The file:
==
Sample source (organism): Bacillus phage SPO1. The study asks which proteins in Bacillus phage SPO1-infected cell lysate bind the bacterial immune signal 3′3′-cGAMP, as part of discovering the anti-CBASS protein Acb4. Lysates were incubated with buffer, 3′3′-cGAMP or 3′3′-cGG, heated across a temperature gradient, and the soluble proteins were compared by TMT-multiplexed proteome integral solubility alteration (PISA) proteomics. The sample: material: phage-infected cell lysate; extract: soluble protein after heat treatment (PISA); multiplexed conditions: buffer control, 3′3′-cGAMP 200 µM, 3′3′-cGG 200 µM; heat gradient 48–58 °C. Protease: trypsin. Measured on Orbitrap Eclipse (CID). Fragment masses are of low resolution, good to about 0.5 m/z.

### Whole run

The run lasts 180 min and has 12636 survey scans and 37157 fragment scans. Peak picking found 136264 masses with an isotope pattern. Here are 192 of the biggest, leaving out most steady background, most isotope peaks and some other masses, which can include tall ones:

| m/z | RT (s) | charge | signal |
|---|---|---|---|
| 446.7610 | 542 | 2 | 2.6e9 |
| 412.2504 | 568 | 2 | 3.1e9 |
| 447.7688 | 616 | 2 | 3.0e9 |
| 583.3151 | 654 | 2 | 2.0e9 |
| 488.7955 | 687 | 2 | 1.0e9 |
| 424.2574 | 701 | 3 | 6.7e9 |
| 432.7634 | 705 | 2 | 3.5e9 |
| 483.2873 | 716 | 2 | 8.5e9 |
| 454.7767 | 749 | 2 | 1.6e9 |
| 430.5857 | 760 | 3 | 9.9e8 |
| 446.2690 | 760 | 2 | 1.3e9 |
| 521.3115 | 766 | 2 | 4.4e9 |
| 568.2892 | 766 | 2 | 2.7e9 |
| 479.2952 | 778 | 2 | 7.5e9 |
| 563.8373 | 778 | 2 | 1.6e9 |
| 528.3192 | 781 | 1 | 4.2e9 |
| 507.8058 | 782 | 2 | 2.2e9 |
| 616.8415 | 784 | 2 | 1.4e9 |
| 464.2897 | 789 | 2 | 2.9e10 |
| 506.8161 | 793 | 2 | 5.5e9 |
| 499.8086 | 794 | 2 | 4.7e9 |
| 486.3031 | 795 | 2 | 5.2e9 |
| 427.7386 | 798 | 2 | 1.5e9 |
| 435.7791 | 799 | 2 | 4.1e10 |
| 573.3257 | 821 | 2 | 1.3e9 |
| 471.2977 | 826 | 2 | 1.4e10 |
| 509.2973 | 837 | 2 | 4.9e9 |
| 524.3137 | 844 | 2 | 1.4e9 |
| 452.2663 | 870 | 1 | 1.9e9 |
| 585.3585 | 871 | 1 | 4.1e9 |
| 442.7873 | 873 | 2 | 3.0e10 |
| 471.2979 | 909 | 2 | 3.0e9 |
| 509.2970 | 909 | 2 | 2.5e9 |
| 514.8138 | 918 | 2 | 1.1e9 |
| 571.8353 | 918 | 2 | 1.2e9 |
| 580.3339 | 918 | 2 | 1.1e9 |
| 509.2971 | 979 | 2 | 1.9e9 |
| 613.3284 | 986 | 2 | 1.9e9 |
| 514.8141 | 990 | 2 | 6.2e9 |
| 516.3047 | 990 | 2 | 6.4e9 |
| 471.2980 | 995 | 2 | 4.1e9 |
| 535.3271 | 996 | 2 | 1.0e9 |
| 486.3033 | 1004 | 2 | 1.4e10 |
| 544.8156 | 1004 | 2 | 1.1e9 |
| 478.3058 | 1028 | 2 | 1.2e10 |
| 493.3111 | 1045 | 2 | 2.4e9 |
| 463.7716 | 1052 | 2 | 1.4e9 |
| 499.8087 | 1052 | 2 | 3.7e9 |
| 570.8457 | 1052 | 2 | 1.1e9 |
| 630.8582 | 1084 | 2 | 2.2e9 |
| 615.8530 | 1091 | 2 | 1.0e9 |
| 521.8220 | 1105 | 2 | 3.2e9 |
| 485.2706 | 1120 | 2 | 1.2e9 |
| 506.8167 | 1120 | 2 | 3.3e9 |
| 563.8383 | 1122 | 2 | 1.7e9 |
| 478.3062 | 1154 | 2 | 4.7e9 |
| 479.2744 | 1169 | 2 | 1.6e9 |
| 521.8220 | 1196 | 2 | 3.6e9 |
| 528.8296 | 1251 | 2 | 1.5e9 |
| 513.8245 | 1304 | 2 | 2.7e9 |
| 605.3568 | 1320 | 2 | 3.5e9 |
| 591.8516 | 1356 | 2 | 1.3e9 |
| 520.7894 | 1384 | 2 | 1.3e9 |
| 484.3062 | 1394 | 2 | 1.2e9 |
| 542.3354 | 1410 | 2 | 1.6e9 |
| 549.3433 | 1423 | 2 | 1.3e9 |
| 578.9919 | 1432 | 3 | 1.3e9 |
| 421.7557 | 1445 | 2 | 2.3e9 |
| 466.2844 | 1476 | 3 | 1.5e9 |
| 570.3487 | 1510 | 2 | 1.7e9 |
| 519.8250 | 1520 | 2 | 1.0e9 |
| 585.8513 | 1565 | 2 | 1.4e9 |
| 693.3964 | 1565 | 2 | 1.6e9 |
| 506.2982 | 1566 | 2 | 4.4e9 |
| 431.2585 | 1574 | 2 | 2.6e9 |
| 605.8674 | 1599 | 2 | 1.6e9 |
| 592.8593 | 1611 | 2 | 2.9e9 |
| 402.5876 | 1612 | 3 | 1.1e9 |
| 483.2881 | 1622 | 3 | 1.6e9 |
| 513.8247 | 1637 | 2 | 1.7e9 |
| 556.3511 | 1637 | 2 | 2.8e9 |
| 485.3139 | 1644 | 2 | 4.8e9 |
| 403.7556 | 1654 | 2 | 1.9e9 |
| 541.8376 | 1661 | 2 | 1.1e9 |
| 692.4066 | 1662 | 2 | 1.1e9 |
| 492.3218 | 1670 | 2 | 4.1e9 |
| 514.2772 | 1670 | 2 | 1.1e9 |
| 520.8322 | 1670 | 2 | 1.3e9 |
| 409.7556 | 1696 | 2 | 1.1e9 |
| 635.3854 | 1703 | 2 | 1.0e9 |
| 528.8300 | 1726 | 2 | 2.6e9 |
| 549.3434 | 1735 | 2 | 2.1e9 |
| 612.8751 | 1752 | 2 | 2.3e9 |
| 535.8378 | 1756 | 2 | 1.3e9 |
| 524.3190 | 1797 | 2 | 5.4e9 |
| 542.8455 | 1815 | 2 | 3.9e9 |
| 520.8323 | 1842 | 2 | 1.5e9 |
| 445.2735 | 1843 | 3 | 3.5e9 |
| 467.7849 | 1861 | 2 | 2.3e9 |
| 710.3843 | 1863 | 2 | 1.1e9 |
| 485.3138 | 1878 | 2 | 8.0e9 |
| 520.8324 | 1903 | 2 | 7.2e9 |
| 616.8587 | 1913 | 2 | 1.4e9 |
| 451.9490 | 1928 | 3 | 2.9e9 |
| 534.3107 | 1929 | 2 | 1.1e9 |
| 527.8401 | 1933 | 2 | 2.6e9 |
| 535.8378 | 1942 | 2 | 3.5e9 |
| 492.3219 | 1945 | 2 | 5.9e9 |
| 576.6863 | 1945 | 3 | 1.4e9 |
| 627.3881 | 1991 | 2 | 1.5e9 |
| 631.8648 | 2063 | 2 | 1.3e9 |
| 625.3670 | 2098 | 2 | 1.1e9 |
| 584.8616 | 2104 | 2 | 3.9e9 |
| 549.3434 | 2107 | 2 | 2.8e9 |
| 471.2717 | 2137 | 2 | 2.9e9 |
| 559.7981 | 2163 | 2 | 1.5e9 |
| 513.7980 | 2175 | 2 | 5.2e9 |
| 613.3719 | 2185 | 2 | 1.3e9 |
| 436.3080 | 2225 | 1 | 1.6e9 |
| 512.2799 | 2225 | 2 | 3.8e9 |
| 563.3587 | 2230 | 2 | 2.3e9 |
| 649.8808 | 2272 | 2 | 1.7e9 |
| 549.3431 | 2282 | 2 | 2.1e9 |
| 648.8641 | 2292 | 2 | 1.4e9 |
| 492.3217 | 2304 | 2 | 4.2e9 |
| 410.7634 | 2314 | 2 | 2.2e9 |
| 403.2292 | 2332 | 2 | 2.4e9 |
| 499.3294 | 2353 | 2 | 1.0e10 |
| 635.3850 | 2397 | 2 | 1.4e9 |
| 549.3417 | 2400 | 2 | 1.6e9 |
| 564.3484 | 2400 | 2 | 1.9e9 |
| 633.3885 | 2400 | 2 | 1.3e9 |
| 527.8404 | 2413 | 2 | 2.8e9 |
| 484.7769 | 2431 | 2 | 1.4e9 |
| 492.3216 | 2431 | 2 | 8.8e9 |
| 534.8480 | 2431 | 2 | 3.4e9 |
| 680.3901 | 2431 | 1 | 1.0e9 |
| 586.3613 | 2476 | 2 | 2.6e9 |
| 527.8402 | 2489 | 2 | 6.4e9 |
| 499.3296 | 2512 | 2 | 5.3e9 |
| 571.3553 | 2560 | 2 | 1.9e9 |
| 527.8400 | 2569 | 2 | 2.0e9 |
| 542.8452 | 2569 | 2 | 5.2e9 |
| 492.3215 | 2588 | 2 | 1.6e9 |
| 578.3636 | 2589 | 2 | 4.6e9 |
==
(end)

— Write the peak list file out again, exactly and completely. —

Sample source (organism): Bacillus phage SPO1. The study asks which proteins in Bacillus phage SPO1-infected cell lysate bind the bacterial immune signal 3′3′-cGAMP, as part of discovering the anti-CBASS protein Acb4. Lysates were incubated with buffer, 3′3′-cGAMP or 3′3′-cGG, heated across a temperature gradient, and the soluble proteins were compared by TMT-multiplexed proteome integral solubility alteration (PISA) proteomics. The sample: material: phage-infected cell lysate; extract: soluble protein after heat treatment (PISA); multiplexed conditions: buffer control, 3′3′-cGAMP 200 µM, 3′3′-cGG 200 µM; heat gradient 48–58 °C. Protease: trypsin. Measured on Orbitrap Eclipse (CID). Fragment masses are of low resolution, good to about 0.5 m/z.

### Whole run

The run lasts 180 min and has 12636 survey scans and 37157 fragment scans. Peak picking found 136264 masses with an isotope pattern. Here are 192 of the biggest, leaving out most steady background, most isotope peaks and some other masses, which can include tall ones:

| m/z | RT (s) | charge | signal |
|---|---|---|---|
| 446.7610 | 542 | 2 | 2.6e9 |
| 412.2504 | 568 | 2 | 3.1e9 |
| 447.7688 | 616 | 2 | 3.0e9 |
| 583.3151 | 654 | 2 | 2.0e9 |
| 488.7955 | 687 | 2 | 1.0e9 |
| 424.2574 | 701 | 3 | 6.7e9 |
| 432.7634 | 705 | 2 | 3.5e9 |
| 483.2873 | 716 | 2 | 8.5e9 |
| 454.7767 | 749 | 2 | 1.6e9 |
| 430.5857 | 760 | 3 | 9.9e8 |
| 446.2690 | 760 | 2 | 1.3e9 |
| 521.3115 | 766 | 2 | 4.4e9 |
| 568.2892 | 766 | 2 | 2.7e9 |
| 479.2952 | 778 | 2 | 7.5e9 |
| 563.8373 | 778 | 2 | 1.6e9 |
| 528.3192 | 781 | 1 | 4.2e9 |
| 507.8058 | 782 | 2 | 2.2e9 |
| 616.8415 | 784 | 2 | 1.4e9 |
| 464.2897 | 789 | 2 | 2.9e10 |
| 506.8161 | 793 | 2 | 5.5e9 |
| 499.8086 | 794 | 2 | 4.7e9 |
| 486.3031 | 795 | 2 | 5.2e9 |
| 427.7386 | 798 | 2 | 1.5e9 |
| 435.7791 | 799 | 2 | 4.1e10 |
| 573.3257 | 821 | 2 | 1.3e9 |
| 471.2977 | 826 | 2 | 1.4e10 |
| 509.2973 | 837 | 2 | 4.9e9 |
| 524.3137 | 844 | 2 | 1.4e9 |
| 452.2663 | 870 | 1 | 1.9e9 |
| 585.3585 | 871 | 1 | 4.1e9 |
| 442.7873 | 873 | 2 | 3.0e10 |
| 471.2979 | 909 | 2 | 3.0e9 |
| 509.2970 | 909 | 2 | 2.5e9 |
| 514.8138 | 918 | 2 | 1.1e9 |
| 571.8353 | 918 | 2 | 1.2e9 |
| 580.3339 | 918 | 2 | 1.1e9 |
| 509.2971 | 979 | 2 | 1.9e9 |
| 613.3284 | 986 | 2 | 1.9e9 |
| 514.8141 | 990 | 2 | 6.2e9 |
| 516.3047 | 990 | 2 | 6.4e9 |
| 471.2980 | 995 | 2 | 4.1e9 |
| 535.3271 | 996 | 2 | 1.0e9 |
| 486.3033 | 1004 | 2 | 1.4e10 |
| 544.8156 | 1004 | 2 | 1.1e9 |
| 478.3058 | 1028 | 2 | 1.2e10 |
| 493.3111 | 1045 | 2 | 2.4e9 |
| 463.7716 | 1052 | 2 | 1.4e9 |
| 499.8087 | 1052 | 2 | 3.7e9 |
| 570.8457 | 1052 | 2 | 1.1e9 |
| 630.8582 | 1084 | 2 | 2.2e9 |
| 615.8530 | 1091 | 2 | 1.0e9 |
| 521.8220 | 1105 | 2 | 3.2e9 |
| 485.2706 | 1120 | 2 | 1.2e9 |
| 506.8167 | 1120 | 2 | 3.3e9 |
| 563.8383 | 1122 | 2 | 1.7e9 |
| 478.3062 | 1154 | 2 | 4.7e9 |
| 479.2744 | 1169 | 2 | 1.6e9 |
| 521.8220 | 1196 | 2 | 3.6e9 |
| 528.8296 | 1251 | 2 | 1.5e9 |
| 513.8245 | 1304 | 2 | 2.7e9 |
| 605.3568 | 1320 | 2 | 3.5e9 |
| 591.8516 | 1356 | 2 | 1.3e9 |
| 520.7894 | 1384 | 2 | 1.3e9 |
| 484.3062 | 1394 | 2 | 1.2e9 |
| 542.3354 | 1410 | 2 | 1.6e9 |
| 549.3433 | 1423 | 2 | 1.3e9 |
| 578.9919 | 1432 | 3 | 1.3e9 |
| 421.7557 | 1445 | 2 | 2.3e9 |
| 466.2844 | 1476 | 3 | 1.5e9 |
| 570.3487 | 1510 | 2 | 1.7e9 |
| 519.8250 | 1520 | 2 | 1.0e9 |
| 585.8513 | 1565 | 2 | 1.4e9 |
| 693.3964 | 1565 | 2 | 1.6e9 |
| 506.2982 | 1566 | 2 | 4.4e9 |
| 431.2585 | 1574 | 2 | 2.6e9 |
| 605.8674 | 1599 | 2 | 1.6e9 |
| 592.8593 | 1611 | 2 | 2.9e9 |
| 402.5876 | 1612 | 3 | 1.1e9 |
| 483.2881 | 1622 | 3 | 1.6e9 |
| 513.8247 | 1637 | 2 | 1.7e9 |
| 556.3511 | 1637 | 2 | 2.8e9 |
| 485.3139 | 1644 | 2 | 4.8e9 |
| 403.7556 | 1654 | 2 | 1.9e9 |
| 541.8376 | 1661 | 2 | 1.1e9 |
| 692.4066 | 1662 | 2 | 1.1e9 |
| 492.3218 | 1670 | 2 | 4.1e9 |
| 514.2772 | 1670 | 2 | 1.1e9 |
| 520.8322 | 1670 | 2 | 1.3e9 |
| 409.7556 | 1696 | 2 | 1.1e9 |
| 635.3854 | 1703 | 2 | 1.0e9 |
| 528.8300 | 1726 | 2 | 2.6e9 |
| 549.3434 | 1735 | 2 | 2.1e9 |
| 612.8751 | 1752 | 2 | 2.3e9 |
| 535.8378 | 1756 | 2 | 1.3e9 |
| 524.3190 | 1797 | 2 | 5.4e9 |
| 542.8455 | 1815 | 2 | 3.9e9 |
| 520.8323 | 1842 | 2 | 1.5e9 |
| 445.2735 | 1843 | 3 | 3.5e9 |
| 467.7849 | 1861 | 2 | 2.3e9 |
| 710.3843 | 1863 | 2 | 1.1e9 |
| 485.3138 | 1878 | 2 | 8.0e9 |
| 520.8324 | 1903 | 2 | 7.2e9 |
| 616.8587 | 1913 | 2 | 1.4e9 |
| 451.9490 | 1928 | 3 | 2.9e9 |
| 534.3107 | 1929 | 2 | 1.1e9 |
| 527.8401 | 1933 | 2 | 2.6e9 |
| 535.8378 | 1942 | 2 | 3.5e9 |
| 492.3219 | 1945 | 2 | 5.9e9 |
| 576.6863 | 1945 | 3 | 1.4e9 |
| 627.3881 | 1991 | 2 | 1.5e9 |
| 631.8648 | 2063 | 2 | 1.3e9 |
| 625.3670 | 2098 | 2 | 1.1e9 |
| 584.8616 | 2104 | 2 | 3.9e9 |
| 549.3434 | 2107 | 2 | 2.8e9 |
| 471.2717 | 2137 | 2 | 2.9e9 |
| 559.7981 | 2163 | 2 | 1.5e9 |
| 513.7980 | 2175 | 2 | 5.2e9 |
| 613.3719 | 2185 | 2 | 1.3e9 |
| 436.3080 | 2225 | 1 | 1.6e9 |
| 512.2799 | 2225 | 2 | 3.8e9 |
| 563.3587 | 2230 | 2 | 2.3e9 |
| 649.8808 | 2272 | 2 | 1.7e9 |
| 549.3431 | 2282 | 2 | 2.1e9 |
| 648.8641 | 2292 | 2 | 1.4e9 |
| 492.3217 | 2304 | 2 | 4.2e9 |
| 410.7634 | 2314 | 2 | 2.2e9 |
| 403.2292 | 2332 | 2 | 2.4e9 |
| 499.3294 | 2353 | 2 | 1.0e10 |
| 635.3850 | 2397 | 2 | 1.4e9 |
| 549.3417 | 2400 | 2 | 1.6e9 |
| 564.3484 | 2400 | 2 | 1.9e9 |
| 633.3885 | 2400 | 2 | 1.3e9 |
| 527.8404 | 2413 | 2 | 2.8e9 |
| 484.7769 | 2431 | 2 | 1.4e9 |
| 492.3216 | 2431 | 2 | 8.8e9 |
| 534.8480 | 2431 | 2 | 3.4e9 |
| 680.3901 | 2431 | 1 | 1.0e9 |
| 586.3613 | 2476 | 2 | 2.6e9 |
| 527.8402 | 2489 | 2 | 6.4e9 |
| 499.3296 | 2512 | 2 | 5.3e9 |
| 571.3553 | 2560 | 2 | 1.9e9 |
| 527.8400 | 2569 | 2 | 2.0e9 |
| 542.8452 | 2569 | 2 | 5.2e9 |
| 492.3215 | 2588 | 2 | 1.6e9 |
| 578.3636 | 2589 | 2 | 4.6e9 |